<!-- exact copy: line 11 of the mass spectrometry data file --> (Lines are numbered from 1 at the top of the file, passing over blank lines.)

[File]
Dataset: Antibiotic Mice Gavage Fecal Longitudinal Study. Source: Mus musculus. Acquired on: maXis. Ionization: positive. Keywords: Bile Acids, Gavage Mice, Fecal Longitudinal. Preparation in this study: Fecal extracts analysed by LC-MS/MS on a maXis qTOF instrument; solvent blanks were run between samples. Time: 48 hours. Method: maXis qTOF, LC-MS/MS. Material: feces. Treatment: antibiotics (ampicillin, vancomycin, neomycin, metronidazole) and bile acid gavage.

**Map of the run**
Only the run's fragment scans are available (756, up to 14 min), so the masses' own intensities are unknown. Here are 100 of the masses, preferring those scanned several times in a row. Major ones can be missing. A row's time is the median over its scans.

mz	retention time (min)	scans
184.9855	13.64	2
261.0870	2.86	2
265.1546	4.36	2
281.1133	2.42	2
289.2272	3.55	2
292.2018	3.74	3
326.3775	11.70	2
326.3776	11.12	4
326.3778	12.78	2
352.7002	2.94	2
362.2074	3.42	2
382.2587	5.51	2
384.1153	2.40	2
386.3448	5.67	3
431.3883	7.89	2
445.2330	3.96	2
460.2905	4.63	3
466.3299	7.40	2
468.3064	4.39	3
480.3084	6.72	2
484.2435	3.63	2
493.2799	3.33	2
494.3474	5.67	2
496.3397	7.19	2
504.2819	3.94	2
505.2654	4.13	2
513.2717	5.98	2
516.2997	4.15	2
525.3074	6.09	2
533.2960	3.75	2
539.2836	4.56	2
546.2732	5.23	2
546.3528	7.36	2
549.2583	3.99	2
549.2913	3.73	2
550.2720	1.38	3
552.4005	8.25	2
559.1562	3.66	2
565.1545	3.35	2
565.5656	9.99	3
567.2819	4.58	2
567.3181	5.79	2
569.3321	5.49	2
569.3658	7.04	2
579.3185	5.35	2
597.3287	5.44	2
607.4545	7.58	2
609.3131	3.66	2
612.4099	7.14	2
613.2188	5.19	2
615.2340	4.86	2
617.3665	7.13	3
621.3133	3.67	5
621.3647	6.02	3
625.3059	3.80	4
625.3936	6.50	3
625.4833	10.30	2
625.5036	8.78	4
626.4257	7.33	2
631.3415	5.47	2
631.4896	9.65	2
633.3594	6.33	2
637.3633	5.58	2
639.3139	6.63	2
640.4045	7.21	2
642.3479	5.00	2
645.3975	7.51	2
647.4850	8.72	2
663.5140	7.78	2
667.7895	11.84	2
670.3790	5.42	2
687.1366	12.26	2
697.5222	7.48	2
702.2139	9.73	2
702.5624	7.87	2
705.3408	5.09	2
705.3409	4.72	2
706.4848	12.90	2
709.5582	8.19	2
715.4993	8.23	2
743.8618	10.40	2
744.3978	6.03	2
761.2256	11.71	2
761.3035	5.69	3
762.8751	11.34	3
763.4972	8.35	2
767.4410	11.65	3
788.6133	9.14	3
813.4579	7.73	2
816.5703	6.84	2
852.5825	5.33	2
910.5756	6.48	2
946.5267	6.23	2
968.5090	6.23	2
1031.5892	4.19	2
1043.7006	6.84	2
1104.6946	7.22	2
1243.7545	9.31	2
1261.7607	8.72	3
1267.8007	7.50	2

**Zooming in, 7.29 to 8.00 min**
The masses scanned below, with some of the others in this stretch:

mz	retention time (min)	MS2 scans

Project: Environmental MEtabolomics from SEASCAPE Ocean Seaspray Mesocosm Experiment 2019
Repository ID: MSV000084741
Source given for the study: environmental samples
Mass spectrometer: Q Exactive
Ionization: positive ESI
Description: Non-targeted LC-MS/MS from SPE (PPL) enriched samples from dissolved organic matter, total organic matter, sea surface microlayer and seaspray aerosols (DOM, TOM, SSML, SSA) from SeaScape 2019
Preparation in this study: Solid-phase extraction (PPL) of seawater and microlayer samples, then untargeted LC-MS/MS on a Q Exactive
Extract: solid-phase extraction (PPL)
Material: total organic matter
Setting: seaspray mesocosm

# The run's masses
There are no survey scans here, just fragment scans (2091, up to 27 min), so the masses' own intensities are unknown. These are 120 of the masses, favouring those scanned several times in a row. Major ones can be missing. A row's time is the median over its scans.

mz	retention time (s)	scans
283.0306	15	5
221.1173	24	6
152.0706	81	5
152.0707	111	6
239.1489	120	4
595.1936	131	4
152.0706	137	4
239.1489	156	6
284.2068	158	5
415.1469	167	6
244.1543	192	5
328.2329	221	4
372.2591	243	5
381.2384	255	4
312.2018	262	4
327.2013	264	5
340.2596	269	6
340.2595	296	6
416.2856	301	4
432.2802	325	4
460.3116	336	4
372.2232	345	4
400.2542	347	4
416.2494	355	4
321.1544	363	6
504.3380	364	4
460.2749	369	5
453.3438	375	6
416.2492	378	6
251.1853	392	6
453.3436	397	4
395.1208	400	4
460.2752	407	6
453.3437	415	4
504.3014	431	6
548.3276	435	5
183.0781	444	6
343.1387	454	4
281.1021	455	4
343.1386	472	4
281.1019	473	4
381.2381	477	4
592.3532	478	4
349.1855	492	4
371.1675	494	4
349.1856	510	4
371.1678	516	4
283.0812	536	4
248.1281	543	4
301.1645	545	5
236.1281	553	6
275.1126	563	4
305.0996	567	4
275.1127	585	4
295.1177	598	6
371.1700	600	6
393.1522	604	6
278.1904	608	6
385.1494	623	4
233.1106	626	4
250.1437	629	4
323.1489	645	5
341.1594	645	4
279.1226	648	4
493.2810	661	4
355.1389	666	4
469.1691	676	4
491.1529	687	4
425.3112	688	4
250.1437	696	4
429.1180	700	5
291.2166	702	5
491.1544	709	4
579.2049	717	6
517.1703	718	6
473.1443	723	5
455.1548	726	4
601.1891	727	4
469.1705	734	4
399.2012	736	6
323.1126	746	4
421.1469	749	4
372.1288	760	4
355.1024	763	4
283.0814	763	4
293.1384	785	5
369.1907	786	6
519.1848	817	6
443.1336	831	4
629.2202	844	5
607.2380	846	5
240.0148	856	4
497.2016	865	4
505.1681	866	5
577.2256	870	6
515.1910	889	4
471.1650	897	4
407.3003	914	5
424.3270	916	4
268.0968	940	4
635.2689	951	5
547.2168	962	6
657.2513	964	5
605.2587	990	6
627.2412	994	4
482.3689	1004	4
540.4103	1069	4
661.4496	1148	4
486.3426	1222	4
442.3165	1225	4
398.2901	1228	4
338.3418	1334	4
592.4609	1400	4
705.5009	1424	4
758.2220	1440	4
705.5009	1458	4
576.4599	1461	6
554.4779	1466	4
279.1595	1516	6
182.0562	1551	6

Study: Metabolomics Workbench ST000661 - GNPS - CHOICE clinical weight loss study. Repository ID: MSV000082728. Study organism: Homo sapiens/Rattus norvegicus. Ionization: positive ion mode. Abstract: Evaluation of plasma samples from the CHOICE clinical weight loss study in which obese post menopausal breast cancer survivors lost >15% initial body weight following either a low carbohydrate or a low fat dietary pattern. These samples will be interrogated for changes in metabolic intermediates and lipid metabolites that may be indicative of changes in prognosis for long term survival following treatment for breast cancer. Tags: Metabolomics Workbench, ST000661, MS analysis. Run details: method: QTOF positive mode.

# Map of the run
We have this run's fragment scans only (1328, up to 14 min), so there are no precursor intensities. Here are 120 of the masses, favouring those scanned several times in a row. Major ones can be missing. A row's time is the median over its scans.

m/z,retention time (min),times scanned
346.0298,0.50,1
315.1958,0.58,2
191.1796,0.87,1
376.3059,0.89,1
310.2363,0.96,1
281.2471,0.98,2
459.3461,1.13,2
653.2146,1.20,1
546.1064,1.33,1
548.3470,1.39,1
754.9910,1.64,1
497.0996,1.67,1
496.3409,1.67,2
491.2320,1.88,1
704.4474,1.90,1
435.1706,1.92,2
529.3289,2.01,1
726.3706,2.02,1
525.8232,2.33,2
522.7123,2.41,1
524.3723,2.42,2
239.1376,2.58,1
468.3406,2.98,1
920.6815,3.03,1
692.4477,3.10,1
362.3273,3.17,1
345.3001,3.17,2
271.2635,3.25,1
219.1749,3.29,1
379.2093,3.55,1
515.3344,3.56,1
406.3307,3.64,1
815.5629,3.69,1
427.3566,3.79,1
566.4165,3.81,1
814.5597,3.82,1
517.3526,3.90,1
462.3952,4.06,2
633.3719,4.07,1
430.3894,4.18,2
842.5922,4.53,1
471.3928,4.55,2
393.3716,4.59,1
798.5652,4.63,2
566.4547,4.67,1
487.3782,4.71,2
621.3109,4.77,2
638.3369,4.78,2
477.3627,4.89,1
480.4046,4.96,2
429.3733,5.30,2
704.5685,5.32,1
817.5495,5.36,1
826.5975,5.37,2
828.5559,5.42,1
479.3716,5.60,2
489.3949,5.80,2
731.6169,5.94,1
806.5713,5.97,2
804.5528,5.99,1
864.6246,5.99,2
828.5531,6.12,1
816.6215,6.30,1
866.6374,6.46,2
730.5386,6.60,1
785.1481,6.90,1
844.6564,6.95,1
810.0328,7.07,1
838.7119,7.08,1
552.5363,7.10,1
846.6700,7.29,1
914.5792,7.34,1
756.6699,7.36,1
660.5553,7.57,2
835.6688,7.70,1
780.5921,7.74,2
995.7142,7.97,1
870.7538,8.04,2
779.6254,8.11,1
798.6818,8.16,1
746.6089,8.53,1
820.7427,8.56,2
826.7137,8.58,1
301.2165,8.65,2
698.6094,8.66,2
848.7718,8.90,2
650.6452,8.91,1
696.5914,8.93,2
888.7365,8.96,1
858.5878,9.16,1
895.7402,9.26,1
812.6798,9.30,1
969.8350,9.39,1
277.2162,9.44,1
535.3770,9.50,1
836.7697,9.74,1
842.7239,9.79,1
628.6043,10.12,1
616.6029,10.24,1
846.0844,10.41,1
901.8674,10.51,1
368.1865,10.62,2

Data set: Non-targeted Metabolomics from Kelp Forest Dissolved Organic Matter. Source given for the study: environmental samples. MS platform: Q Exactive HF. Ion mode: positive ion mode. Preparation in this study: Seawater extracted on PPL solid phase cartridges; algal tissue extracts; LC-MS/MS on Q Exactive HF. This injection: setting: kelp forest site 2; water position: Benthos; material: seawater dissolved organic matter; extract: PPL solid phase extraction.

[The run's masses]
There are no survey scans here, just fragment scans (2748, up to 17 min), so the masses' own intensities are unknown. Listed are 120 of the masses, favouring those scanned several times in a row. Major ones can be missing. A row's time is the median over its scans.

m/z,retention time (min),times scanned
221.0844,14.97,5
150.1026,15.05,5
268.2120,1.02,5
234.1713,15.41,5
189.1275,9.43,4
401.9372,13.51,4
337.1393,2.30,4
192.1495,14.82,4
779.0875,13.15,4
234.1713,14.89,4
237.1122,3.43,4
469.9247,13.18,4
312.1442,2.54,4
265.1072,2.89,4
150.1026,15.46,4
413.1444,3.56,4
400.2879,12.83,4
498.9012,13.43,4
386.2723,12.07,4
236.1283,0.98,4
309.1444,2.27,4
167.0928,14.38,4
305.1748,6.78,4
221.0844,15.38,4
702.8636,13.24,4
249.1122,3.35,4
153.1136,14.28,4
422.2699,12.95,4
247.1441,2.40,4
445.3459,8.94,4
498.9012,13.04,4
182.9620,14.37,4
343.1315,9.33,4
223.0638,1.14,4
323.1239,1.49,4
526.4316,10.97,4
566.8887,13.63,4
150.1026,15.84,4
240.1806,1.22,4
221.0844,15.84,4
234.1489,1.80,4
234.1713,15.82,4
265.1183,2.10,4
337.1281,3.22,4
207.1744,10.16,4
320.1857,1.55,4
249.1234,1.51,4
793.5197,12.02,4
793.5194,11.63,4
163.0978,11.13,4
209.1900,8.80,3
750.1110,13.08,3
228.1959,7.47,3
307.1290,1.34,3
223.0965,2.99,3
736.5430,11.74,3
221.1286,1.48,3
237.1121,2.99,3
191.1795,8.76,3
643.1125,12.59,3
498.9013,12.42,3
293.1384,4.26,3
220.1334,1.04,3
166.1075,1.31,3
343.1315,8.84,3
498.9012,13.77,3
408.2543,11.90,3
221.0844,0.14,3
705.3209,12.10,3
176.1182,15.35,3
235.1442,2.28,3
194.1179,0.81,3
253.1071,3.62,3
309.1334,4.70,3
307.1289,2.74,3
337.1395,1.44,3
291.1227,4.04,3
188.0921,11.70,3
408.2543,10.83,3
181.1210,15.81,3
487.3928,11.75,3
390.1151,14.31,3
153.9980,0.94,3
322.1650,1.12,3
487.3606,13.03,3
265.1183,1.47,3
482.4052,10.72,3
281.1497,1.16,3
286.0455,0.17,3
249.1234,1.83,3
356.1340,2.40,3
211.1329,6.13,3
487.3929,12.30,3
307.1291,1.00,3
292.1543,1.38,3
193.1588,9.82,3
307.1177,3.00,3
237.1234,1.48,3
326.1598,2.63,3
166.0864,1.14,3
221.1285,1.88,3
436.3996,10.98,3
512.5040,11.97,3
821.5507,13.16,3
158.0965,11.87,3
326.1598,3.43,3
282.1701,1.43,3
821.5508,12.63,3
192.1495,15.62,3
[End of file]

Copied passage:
326.3775	11.70	2